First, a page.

‘A young couple are entangled in an unrelenting spiral of lies when they pretend to be someone else …‘ – The Guests
[ About The Guests ]
It started with a lie…
Married couple Karin and Kai are looking for a pleasant escape from their busy lives, and reluctantly accept an offer to stay in a luxurious holiday home in the Norwegian fjords.
Instead of finding a relaxing retreat, however, their trip becomes a reminder of everything lacking in their own lives, and in a less-than-friendly meeting with their new neighbours, Karin tells a little white lie…
Against the backdrop of the glistening water and within the claustrophobic walls of the ultra-modern house, Karin´s insecurities blossom, and her lie grows ever bigger, entangling her and her husband in a nightmare spiral of deceits with absolutely no means of escape…
Simmering with suspense and dark humour, The Guests is a gripping psychological drama about envy and aspiration … and something more menacing, hiding just below that glittering surface…
[ My Review ]
The Guests by Agnes Ravatn published January 18th with Orenda Books. Excellently translated by Rosie Hedger, it is described as ‘exquisitely dark, sharply funny psychological drama’.
Meet Karin and Kai. Married with two kids and working hard, opportunities seldom arise for them to take some time off. When they are offered a break-away in a luxurious holiday home hidden on an archipelago in the Norwegian fjords, Kai is excited. He will have to do some work on a new jetty for the owners, during their stay, but he is perfectly fine with that arrangement. Karin, on the other hand, is very reticent.
The archipelago is home to the elite, the wealthy, ‘the well-turned-out, nut-brown couples’ who all drive ‘black electric SUVs’. Karin and Kai arrive in Kai’s bright orange work van and, immediately, Karin feels out of her depth. Karin is very self-conscious, not being cut from the same cloth as the regulars who have homes on the fjord. Karin works for the local council. She has a law degree under her belt but has always felt that she has never achieved her potential. Kai, on the other hand, is very laid back, seamlessly adapting to his surroundings and, generally, is very confident in his own skin.
On arrival, Karin goes off on an exploratory trek, eventually crossing paths with a neighbour. She has a very brief conversation and drops an unwitting bomb, by telling a small white lie. Karin is unaware of the ripple effect that her words would cause but, what happens next, is very unexpected.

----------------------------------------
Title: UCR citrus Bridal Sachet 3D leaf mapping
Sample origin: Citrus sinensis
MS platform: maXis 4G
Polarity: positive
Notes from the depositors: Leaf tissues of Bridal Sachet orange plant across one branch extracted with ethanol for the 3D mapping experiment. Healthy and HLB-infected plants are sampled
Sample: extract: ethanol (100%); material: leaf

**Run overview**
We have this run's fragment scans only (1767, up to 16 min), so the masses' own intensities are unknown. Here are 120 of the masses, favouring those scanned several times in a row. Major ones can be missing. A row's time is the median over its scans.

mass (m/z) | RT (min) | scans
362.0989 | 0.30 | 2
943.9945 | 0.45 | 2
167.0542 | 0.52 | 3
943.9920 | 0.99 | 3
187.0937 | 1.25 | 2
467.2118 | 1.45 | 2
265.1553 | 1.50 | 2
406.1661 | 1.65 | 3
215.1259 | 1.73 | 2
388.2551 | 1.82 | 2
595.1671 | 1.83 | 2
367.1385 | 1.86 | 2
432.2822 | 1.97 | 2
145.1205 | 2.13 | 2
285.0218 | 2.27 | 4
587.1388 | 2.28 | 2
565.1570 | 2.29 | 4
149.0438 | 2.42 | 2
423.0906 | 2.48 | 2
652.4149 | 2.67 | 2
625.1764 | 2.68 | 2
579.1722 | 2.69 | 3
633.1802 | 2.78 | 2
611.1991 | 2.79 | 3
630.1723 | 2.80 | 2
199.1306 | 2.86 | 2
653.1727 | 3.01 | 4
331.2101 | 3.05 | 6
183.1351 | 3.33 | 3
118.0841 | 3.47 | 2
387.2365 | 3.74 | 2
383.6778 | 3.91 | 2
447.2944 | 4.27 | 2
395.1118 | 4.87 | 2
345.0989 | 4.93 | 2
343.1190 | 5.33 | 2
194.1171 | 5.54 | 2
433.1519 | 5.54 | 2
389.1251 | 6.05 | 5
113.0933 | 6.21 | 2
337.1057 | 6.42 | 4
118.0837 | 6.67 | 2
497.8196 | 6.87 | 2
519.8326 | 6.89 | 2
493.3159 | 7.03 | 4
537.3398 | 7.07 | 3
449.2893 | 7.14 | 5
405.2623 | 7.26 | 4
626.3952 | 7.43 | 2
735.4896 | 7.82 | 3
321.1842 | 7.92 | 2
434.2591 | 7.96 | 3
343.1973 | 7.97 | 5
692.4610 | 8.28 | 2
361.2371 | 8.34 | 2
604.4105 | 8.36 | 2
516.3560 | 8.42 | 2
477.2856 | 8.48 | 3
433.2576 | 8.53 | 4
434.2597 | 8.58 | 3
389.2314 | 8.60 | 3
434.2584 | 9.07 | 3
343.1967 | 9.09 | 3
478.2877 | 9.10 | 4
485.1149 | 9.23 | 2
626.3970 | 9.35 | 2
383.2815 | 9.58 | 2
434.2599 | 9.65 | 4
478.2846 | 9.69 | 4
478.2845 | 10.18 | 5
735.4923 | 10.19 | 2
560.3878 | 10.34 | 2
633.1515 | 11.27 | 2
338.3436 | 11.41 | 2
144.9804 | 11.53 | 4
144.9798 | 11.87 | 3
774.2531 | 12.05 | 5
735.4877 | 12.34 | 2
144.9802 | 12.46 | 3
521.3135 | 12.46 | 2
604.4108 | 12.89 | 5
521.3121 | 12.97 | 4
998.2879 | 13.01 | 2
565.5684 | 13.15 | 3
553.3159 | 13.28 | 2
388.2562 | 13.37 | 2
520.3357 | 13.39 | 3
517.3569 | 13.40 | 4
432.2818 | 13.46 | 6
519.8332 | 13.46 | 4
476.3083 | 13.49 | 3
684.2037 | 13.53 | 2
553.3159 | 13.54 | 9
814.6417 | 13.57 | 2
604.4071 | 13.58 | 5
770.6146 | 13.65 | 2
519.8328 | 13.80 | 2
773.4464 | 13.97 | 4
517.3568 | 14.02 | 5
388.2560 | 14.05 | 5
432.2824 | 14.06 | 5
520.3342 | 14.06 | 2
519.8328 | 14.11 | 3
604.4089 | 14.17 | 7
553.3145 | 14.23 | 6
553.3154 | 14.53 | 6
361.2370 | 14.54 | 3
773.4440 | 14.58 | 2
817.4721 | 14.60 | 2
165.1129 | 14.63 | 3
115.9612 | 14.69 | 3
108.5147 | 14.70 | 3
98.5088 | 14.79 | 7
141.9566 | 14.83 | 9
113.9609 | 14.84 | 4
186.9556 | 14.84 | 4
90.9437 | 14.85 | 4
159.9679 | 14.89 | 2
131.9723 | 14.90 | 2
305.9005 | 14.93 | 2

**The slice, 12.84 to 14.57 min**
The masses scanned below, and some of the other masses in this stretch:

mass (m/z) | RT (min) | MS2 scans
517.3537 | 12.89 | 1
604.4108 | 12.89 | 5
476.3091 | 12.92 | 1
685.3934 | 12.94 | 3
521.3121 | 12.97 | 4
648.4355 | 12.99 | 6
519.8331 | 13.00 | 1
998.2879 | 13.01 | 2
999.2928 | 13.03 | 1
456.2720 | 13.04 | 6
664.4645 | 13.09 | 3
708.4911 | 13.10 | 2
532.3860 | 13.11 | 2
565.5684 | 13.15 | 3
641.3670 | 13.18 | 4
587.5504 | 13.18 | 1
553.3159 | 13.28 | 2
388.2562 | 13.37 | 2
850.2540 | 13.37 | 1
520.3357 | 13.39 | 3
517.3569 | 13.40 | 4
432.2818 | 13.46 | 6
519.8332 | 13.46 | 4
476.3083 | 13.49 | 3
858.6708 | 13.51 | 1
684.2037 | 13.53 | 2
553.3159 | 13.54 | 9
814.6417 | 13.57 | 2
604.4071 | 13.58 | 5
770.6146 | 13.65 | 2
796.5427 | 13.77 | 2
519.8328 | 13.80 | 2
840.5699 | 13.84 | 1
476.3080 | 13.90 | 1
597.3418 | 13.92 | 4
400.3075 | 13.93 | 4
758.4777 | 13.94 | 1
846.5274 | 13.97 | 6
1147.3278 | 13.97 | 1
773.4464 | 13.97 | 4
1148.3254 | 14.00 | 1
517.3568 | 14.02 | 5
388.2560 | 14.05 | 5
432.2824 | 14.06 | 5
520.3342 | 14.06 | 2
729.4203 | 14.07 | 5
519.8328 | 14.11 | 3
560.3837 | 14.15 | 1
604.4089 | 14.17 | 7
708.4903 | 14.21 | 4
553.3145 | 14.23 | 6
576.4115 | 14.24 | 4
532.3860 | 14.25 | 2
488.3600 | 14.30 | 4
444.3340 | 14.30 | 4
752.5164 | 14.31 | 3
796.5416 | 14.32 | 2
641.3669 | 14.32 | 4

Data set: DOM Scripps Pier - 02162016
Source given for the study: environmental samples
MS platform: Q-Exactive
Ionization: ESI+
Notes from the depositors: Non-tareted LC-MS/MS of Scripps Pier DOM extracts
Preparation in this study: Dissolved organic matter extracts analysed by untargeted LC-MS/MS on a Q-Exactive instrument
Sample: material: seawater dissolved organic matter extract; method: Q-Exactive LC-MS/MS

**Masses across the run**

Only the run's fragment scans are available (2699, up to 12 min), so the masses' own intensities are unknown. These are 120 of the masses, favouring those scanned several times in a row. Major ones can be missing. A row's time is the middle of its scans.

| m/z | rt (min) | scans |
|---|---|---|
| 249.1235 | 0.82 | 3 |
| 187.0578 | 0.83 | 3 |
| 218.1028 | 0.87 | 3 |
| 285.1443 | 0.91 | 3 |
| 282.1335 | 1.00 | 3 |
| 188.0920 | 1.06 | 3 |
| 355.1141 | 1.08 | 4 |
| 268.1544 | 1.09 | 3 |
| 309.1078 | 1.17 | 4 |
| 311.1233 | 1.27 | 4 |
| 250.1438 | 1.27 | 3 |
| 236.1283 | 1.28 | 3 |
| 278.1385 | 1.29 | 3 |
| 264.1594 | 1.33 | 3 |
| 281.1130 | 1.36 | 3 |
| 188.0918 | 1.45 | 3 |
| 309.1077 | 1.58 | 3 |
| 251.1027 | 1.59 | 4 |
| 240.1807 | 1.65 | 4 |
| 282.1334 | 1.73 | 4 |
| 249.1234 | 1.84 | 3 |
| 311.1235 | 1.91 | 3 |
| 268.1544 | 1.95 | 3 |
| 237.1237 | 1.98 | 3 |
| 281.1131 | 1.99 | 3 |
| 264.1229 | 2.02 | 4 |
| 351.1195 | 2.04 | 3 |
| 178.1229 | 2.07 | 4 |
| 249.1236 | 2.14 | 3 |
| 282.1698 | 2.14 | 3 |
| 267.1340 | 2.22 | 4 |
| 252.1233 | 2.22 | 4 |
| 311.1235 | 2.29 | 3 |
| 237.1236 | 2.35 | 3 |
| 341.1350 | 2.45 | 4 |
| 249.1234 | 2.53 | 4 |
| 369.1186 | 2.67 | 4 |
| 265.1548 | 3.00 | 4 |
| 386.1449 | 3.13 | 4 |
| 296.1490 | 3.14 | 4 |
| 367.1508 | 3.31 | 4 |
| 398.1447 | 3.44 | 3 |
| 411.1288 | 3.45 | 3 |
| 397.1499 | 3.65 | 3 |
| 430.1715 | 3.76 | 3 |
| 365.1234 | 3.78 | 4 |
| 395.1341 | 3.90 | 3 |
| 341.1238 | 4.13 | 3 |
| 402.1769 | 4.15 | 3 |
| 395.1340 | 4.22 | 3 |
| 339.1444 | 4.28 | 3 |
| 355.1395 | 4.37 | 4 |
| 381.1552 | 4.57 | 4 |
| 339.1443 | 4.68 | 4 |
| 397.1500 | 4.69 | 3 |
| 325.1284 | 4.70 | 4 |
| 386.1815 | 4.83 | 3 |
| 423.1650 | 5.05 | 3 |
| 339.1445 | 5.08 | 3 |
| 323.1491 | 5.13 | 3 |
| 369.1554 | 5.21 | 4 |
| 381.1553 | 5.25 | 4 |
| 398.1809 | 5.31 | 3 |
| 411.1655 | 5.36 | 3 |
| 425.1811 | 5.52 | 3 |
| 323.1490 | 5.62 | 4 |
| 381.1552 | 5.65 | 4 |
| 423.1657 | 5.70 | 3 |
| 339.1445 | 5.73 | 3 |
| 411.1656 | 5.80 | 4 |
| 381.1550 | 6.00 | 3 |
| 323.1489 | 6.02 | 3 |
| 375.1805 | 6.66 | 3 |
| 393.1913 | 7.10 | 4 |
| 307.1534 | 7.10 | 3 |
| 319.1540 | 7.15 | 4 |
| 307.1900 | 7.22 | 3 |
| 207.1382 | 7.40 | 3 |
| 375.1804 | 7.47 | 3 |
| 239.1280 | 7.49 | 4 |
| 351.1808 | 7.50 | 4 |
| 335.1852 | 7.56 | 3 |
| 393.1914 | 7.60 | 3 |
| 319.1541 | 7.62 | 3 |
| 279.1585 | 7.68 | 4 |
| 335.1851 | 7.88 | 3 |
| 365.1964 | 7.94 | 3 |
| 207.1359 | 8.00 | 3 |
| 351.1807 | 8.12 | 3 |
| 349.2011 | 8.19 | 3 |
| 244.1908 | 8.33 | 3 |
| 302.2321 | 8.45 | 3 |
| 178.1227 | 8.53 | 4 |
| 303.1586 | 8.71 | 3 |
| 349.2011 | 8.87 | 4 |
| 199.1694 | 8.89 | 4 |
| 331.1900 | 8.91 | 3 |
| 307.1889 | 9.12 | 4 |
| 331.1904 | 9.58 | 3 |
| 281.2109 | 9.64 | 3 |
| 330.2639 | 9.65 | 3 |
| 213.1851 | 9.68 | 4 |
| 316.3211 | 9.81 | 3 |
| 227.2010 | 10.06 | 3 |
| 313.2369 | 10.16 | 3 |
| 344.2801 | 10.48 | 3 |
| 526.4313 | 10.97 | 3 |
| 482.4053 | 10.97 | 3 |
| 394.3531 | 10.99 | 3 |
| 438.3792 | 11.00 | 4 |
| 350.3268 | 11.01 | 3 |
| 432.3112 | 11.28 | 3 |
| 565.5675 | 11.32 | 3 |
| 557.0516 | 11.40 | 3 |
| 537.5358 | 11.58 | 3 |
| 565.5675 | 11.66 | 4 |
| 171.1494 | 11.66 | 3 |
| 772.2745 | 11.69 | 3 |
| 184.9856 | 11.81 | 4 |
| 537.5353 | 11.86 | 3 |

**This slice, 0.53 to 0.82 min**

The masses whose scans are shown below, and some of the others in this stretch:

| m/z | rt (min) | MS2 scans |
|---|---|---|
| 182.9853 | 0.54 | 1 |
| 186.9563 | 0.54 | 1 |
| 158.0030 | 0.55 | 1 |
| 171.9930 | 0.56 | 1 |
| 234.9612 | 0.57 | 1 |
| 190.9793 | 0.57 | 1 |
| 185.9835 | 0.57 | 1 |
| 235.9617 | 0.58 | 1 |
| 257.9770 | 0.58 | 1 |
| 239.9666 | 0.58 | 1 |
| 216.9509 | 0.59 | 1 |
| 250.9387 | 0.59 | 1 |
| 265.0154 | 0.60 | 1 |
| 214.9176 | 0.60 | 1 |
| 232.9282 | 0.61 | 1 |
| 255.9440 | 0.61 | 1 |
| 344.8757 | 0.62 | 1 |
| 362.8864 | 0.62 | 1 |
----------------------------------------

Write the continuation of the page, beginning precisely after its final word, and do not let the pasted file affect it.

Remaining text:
Karin cannot relax. Everywhere she looks she is reminded of all that she doesn’t have. She thinks back over her life and sees missed opportunities. She chose her own path, falling in love and marrying Kai. He talks her down when her insecurities take flight. Karin depends on Kai to be her buffer, to stem her thoughts when she starts to waver. Karin and Kai are opposites and that’s what makes them work as a couple.
Over the few days, it’s soon clear that Karin’s white lie could potentially be an issue but Karin and Kai play along, creating a new truth and a new reality. With an underlying sense of discomfort and stress throughout, Agnes Ravatn creates wonderfully awkward scenes. The timing, the dialogue, the side conversations are all cleverly wrapped around a central rippling small lie that suddenly grows into something much bigger.
The Guests is almost voyeuristic in so many ways. We cringe, as the scenes unfold. Karin’s envy becomes central to the whole plot and her chameleon-like transformations provide for a very lively reading experience. The reader is drawn into the storyline as the situation gets a little more tangled, and Karin and Kai’s lives get a little more complicated.
The Guests is a novel that I honestly believe could work very well on stage. It has a theatrical element to it, which is highly entertaining. As a reader you know you are watching something on the verge of imploding, compelling you to keep reading to see what happens. With bubbling tension throughout, The Guests is a human story, a psychological drama about life and our desire to want what is not ours to take. A very intelligent novel!
[ Bio ]
Agnes Ravatn (b. 1983) is an author and columnist. She made her literary début with the novel Week 53 (Veke 53) in 2007, followed by three critically acclaimed and award-winning essay collections: Standing still (Stillstand), 2011, Popular Reading (Folkelesnad), 2011, and Operation self-discipline (Operasjon sjøldisiplin), 2014. In these works Ravatn shows her unique, witty voice and sharp eye for human fallibility.
Her second novel, The Bird Tribunal (Fugletribuanlet), was an international bestseller, translated into fifteen languages, and winning an English PEN Award, shortlisting for the Dublin Literary Award, a WHSmith Fresh Talent pick and a BBC Book at Bedtime. It was also made into a successful play, which premiered in Oslo in 2015. The critically acclaimed The Seven Doors was published in English in 2020.
Agnes lives with her family in the Norwegian countryside.
[ Bio of Translator Rosie Hedger]
Rosie Hedger was born in Scotland and completed her MA (Hons) in Scandinavian Studies at the University of Edinburgh. She has lived and worked in Norway, Sweden and Denmark, and now lives in York where she works as a freelance translator. Rosie was a candidate in the British Center for Literary Translation’s mentoring scheme for Norwegian in 2012, mentored by Don Bartlett.